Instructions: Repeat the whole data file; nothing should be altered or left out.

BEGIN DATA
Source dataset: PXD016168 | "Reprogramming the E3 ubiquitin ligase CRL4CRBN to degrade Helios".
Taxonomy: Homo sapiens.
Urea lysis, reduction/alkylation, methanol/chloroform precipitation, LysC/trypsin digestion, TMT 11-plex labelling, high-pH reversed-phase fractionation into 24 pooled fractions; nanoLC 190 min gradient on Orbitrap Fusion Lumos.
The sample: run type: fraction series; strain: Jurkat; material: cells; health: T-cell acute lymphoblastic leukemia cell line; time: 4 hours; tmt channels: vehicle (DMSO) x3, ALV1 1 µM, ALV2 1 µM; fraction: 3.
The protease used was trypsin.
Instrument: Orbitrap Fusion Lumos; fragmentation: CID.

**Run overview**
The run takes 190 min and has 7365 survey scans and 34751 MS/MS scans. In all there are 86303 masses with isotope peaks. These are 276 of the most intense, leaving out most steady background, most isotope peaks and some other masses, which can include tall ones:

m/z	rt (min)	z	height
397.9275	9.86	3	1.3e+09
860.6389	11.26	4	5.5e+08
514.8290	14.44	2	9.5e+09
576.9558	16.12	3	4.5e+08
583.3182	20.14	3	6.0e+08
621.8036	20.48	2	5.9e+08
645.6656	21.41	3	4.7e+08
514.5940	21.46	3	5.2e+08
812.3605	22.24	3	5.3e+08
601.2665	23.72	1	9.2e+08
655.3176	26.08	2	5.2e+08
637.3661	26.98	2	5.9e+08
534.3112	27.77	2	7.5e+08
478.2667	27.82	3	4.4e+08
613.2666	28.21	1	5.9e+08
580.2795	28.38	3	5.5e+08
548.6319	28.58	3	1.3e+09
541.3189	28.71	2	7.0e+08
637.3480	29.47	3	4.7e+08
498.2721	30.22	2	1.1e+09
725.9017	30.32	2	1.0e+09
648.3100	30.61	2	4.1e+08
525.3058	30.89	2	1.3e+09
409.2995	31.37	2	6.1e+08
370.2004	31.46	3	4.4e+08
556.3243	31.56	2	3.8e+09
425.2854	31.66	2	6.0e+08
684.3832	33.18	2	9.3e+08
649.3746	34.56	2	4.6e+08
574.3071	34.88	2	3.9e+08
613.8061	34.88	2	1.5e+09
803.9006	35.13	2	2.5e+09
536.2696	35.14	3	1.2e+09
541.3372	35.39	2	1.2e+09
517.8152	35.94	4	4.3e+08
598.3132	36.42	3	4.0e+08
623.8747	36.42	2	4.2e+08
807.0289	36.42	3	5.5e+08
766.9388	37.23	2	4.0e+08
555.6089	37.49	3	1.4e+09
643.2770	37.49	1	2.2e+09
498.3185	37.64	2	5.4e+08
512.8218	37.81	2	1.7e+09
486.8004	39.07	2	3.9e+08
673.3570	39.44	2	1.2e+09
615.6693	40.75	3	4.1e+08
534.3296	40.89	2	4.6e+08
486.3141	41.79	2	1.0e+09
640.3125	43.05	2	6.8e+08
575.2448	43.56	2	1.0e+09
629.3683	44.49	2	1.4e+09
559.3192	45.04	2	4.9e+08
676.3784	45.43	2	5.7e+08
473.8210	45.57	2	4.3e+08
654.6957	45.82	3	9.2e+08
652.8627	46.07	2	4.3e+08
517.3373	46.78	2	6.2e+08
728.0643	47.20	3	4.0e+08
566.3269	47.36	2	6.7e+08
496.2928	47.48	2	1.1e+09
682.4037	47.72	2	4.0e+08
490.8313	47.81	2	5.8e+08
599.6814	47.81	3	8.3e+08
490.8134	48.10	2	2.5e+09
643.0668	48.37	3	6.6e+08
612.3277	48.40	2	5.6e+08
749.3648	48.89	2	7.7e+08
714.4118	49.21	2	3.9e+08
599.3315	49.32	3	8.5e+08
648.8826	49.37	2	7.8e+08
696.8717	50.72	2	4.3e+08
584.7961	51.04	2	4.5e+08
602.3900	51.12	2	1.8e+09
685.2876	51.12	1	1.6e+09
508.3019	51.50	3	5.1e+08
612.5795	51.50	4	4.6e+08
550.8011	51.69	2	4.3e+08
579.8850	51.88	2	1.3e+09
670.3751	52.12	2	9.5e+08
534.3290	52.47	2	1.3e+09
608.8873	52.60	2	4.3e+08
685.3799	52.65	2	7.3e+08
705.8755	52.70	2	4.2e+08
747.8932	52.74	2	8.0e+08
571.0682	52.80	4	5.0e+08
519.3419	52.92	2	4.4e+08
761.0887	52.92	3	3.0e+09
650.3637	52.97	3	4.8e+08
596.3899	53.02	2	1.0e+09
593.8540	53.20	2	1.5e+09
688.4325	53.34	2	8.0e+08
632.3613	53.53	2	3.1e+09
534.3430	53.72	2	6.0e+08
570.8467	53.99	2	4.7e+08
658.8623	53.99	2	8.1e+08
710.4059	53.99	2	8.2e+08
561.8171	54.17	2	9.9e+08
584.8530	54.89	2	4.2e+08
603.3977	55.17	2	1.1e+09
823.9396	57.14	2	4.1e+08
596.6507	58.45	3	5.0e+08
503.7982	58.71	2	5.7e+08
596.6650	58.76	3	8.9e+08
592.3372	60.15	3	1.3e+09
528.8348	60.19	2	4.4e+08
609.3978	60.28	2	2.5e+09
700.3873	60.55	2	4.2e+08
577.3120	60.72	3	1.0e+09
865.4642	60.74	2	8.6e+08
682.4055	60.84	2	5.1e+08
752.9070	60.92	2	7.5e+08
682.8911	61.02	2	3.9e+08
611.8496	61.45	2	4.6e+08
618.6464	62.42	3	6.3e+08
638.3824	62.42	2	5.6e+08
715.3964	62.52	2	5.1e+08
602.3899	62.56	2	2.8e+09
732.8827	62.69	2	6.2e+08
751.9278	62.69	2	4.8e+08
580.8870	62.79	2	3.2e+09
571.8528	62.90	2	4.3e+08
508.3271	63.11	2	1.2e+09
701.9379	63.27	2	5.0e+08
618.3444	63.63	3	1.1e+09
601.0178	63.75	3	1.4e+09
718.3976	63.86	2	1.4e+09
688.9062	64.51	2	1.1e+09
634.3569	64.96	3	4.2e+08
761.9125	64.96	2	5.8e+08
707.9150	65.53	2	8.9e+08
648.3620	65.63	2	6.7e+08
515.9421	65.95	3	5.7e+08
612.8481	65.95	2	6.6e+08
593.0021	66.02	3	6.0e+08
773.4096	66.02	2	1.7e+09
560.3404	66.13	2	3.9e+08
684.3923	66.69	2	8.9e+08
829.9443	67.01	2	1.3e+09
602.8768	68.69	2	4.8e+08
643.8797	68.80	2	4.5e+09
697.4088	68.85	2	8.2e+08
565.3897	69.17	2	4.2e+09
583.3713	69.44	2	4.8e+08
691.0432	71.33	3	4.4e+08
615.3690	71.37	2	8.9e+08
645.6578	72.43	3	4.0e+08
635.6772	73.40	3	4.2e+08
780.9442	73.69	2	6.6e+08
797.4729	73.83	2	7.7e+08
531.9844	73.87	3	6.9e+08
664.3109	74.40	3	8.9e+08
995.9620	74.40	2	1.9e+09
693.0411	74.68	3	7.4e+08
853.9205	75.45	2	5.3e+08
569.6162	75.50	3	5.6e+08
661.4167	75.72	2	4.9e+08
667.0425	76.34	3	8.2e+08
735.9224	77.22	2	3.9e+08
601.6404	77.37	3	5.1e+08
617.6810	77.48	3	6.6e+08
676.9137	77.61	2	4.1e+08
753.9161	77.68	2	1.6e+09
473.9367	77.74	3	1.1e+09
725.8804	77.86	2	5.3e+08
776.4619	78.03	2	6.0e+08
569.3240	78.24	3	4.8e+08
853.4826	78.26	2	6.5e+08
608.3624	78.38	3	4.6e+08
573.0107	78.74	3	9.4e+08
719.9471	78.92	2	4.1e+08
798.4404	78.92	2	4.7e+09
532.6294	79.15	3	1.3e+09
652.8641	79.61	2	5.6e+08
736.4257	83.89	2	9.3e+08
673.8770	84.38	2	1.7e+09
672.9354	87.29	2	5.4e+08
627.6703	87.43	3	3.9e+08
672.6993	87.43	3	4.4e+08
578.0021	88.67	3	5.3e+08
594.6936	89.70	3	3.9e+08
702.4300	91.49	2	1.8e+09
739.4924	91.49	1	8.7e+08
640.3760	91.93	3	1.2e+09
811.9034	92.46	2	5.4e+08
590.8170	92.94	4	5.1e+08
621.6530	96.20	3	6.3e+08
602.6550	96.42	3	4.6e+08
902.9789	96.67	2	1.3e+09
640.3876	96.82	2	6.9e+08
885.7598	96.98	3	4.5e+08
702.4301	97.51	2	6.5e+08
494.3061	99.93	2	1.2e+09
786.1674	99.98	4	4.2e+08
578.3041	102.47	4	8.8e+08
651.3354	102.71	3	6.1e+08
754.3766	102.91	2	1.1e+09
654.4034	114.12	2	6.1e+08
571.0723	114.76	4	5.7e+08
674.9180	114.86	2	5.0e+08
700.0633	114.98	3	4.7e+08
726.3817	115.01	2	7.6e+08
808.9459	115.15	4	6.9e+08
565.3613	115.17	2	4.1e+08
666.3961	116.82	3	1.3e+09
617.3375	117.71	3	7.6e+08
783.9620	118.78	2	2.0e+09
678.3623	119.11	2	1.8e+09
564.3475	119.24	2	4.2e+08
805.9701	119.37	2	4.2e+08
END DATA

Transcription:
Source dataset: PXD016168 | "Reprogramming the E3 ubiquitin ligase CRL4CRBN to degrade Helios".
Taxonomy: Homo sapiens.
Urea lysis, reduction/alkylation, methanol/chloroform precipitation, LysC/trypsin digestion, TMT 11-plex labelling, high-pH reversed-phase fractionation into 24 pooled fractions; nanoLC 190 min gradient on Orbitrap Fusion Lumos.
The sample: run type: fraction series; strain: Jurkat; material: cells; health: T-cell acute lymphoblastic leukemia cell line; time: 4 hours; tmt channels: vehicle (DMSO) x3, ALV1 1 µM, ALV2 1 µM; fraction: 3.
The protease used was trypsin.
Instrument: Orbitrap Fusion Lumos; fragmentation: CID.

**Run overview**
The run takes 190 min and has 7365 survey scans and 34751 MS/MS scans. In all there are 86303 masses with isotope peaks. These are 276 of the most intense, leaving out most steady background, most isotope peaks and some other masses, which can include tall ones:

m/z	rt (min)	z	height
397.9275	9.86	3	1.3e+09
860.6389	11.26	4	5.5e+08
514.8290	14.44	2	9.5e+09
576.9558	16.12	3	4.5e+08
583.3182	20.14	3	6.0e+08
621.8036	20.48	2	5.9e+08
645.6656	21.41	3	4.7e+08
514.5940	21.46	3	5.2e+08
812.3605	22.24	3	5.3e+08
601.2665	23.72	1	9.2e+08
655.3176	26.08	2	5.2e+08
637.3661	26.98	2	5.9e+08
534.3112	27.77	2	7.5e+08
478.2667	27.82	3	4.4e+08
613.2666	28.21	1	5.9e+08
580.2795	28.38	3	5.5e+08
548.6319	28.58	3	1.3e+09
541.3189	28.71	2	7.0e+08
637.3480	29.47	3	4.7e+08
498.2721	30.22	2	1.1e+09
725.9017	30.32	2	1.0e+09
648.3100	30.61	2	4.1e+08
525.3058	30.89	2	1.3e+09
409.2995	31.37	2	6.1e+08
370.2004	31.46	3	4.4e+08
556.3243	31.56	2	3.8e+09
425.2854	31.66	2	6.0e+08
684.3832	33.18	2	9.3e+08
649.3746	34.56	2	4.6e+08
574.3071	34.88	2	3.9e+08
613.8061	34.88	2	1.5e+09
803.9006	35.13	2	2.5e+09
536.2696	35.14	3	1.2e+09
541.3372	35.39	2	1.2e+09
517.8152	35.94	4	4.3e+08
598.3132	36.42	3	4.0e+08
623.8747	36.42	2	4.2e+08
807.0289	36.42	3	5.5e+08
766.9388	37.23	2	4.0e+08
555.6089	37.49	3	1.4e+09
643.2770	37.49	1	2.2e+09
498.3185	37.64	2	5.4e+08
512.8218	37.81	2	1.7e+09
486.8004	39.07	2	3.9e+08
673.3570	39.44	2	1.2e+09
615.6693	40.75	3	4.1e+08
534.3296	40.89	2	4.6e+08
486.3141	41.79	2	1.0e+09
640.3125	43.05	2	6.8e+08
575.2448	43.56	2	1.0e+09
629.3683	44.49	2	1.4e+09
559.3192	45.04	2	4.9e+08
676.3784	45.43	2	5.7e+08
473.8210	45.57	2	4.3e+08
654.6957	45.82	3	9.2e+08
652.8627	46.07	2	4.3e+08
517.3373	46.78	2	6.2e+08
728.0643	47.20	3	4.0e+08
566.3269	47.36	2	6.7e+08
496.2928	47.48	2	1.1e+09
682.4037	47.72	2	4.0e+08
490.8313	47.81	2	5.8e+08
599.6814	47.81	3	8.3e+08
490.8134	48.10	2	2.5e+09
643.0668	48.37	3	6.6e+08
612.3277	48.40	2	5.6e+08
749.3648	48.89	2	7.7e+08
714.4118	49.21	2	3.9e+08
599.3315	49.32	3	8.5e+08
648.8826	49.37	2	7.8e+08
696.8717	50.72	2	4.3e+08
584.7961	51.04	2	4.5e+08
602.3900	51.12	2	1.8e+09
685.2876	51.12	1	1.6e+09
508.3019	51.50	3	5.1e+08
612.5795	51.50	4	4.6e+08
550.8011	51.69	2	4.3e+08
579.8850	51.88	2	1.3e+09
670.3751	52.12	2	9.5e+08
534.3290	52.47	2	1.3e+09
608.8873	52.60	2	4.3e+08
685.3799	52.65	2	7.3e+08
705.8755	52.70	2	4.2e+08
747.8932	52.74	2	8.0e+08
571.0682	52.80	4	5.0e+08
519.3419	52.92	2	4.4e+08
761.0887	52.92	3	3.0e+09
650.3637	52.97	3	4.8e+08
596.3899	53.02	2	1.0e+09
593.8540	53.20	2	1.5e+09
688.4325	53.34	2	8.0e+08
632.3613	53.53	2	3.1e+09
534.3430	53.72	2	6.0e+08
570.8467	53.99	2	4.7e+08
658.8623	53.99	2	8.1e+08
710.4059	53.99	2	8.2e+08
561.8171	54.17	2	9.9e+08
584.8530	54.89	2	4.2e+08
603.3977	55.17	2	1.1e+09
823.9396	57.14	2	4.1e+08
596.6507	58.45	3	5.0e+08
503.7982	58.71	2	5.7e+08
596.6650	58.76	3	8.9e+08
592.3372	60.15	3	1.3e+09
528.8348	60.19	2	4.4e+08
609.3978	60.28	2	2.5e+09
700.3873	60.55	2	4.2e+08
577.3120	60.72	3	1.0e+09
865.4642	60.74	2	8.6e+08
682.4055	60.84	2	5.1e+08
752.9070	60.92	2	7.5e+08
682.8911	61.02	2	3.9e+08
611.8496	61.45	2	4.6e+08
618.6464	62.42	3	6.3e+08
638.3824	62.42	2	5.6e+08
715.3964	62.52	2	5.1e+08
602.3899	62.56	2	2.8e+09
732.8827	62.69	2	6.2e+08
751.9278	62.69	2	4.8e+08
580.8870	62.79	2	3.2e+09
571.8528	62.90	2	4.3e+08
508.3271	63.11	2	1.2e+09
701.9379	63.27	2	5.0e+08
618.3444	63.63	3	1.1e+09
601.0178	63.75	3	1.4e+09
718.3976	63.86	2	1.4e+09
688.9062	64.51	2	1.1e+09
634.3569	64.96	3	4.2e+08
761.9125	64.96	2	5.8e+08
707.9150	65.53	2	8.9e+08
648.3620	65.63	2	6.7e+08
515.9421	65.95	3	5.7e+08
612.8481	65.95	2	6.6e+08
593.0021	66.02	3	6.0e+08
773.4096	66.02	2	1.7e+09
560.3404	66.13	2	3.9e+08
684.3923	66.69	2	8.9e+08
829.9443	67.01	2	1.3e+09
602.8768	68.69	2	4.8e+08
643.8797	68.80	2	4.5e+09
697.4088	68.85	2	8.2e+08
565.3897	69.17	2	4.2e+09
583.3713	69.44	2	4.8e+08
691.0432	71.33	3	4.4e+08
615.3690	71.37	2	8.9e+08
645.6578	72.43	3	4.0e+08
635.6772	73.40	3	4.2e+08
780.9442	73.69	2	6.6e+08
797.4729	73.83	2	7.7e+08
531.9844	73.87	3	6.9e+08
664.3109	74.40	3	8.9e+08
995.9620	74.40	2	1.9e+09
693.0411	74.68	3	7.4e+08
853.9205	75.45	2	5.3e+08
569.6162	75.50	3	5.6e+08
661.4167	75.72	2	4.9e+08
667.0425	76.34	3	8.2e+08
735.9224	77.22	2	3.9e+08
601.6404	77.37	3	5.1e+08
617.6810	77.48	3	6.6e+08
676.9137	77.61	2	4.1e+08
753.9161	77.68	2	1.6e+09
473.9367	77.74	3	1.1e+09
725.8804	77.86	2	5.3e+08
776.4619	78.03	2	6.0e+08
569.3240	78.24	3	4.8e+08
853.4826	78.26	2	6.5e+08
608.3624	78.38	3	4.6e+08
573.0107	78.74	3	9.4e+08
719.9471	78.92	2	4.1e+08
798.4404	78.92	2	4.7e+09
532.6294	79.15	3	1.3e+09
652.8641	79.61	2	5.6e+08
736.4257	83.89	2	9.3e+08
673.8770	84.38	2	1.7e+09
672.9354	87.29	2	5.4e+08
627.6703	87.43	3	3.9e+08
672.6993	87.43	3	4.4e+08
578.0021	88.67	3	5.3e+08
594.6936	89.70	3	3.9e+08
702.4300	91.49	2	1.8e+09
739.4924	91.49	1	8.7e+08
640.3760	91.93	3	1.2e+09
811.9034	92.46	2	5.4e+08
590.8170	92.94	4	5.1e+08
621.6530	96.20	3	6.3e+08
602.6550	96.42	3	4.6e+08
902.9789	96.67	2	1.3e+09
640.3876	96.82	2	6.9e+08
885.7598	96.98	3	4.5e+08
702.4301	97.51	2	6.5e+08
494.3061	99.93	2	1.2e+09
786.1674	99.98	4	4.2e+08
578.3041	102.47	4	8.8e+08
651.3354	102.71	3	6.1e+08
754.3766	102.91	2	1.1e+09
654.4034	114.12	2	6.1e+08
571.0723	114.76	4	5.7e+08
674.9180	114.86	2	5.0e+08
700.0633	114.98	3	4.7e+08
726.3817	115.01	2	7.6e+08
808.9459	115.15	4	6.9e+08
565.3613	115.17	2	4.1e+08
666.3961	116.82	3	1.3e+09
617.3375	117.71	3	7.6e+08
783.9620	118.78	2	2.0e+09
678.3623	119.11	2	1.8e+09
564.3475	119.24	2	4.2e+08
805.9701	119.37	2	4.2e+08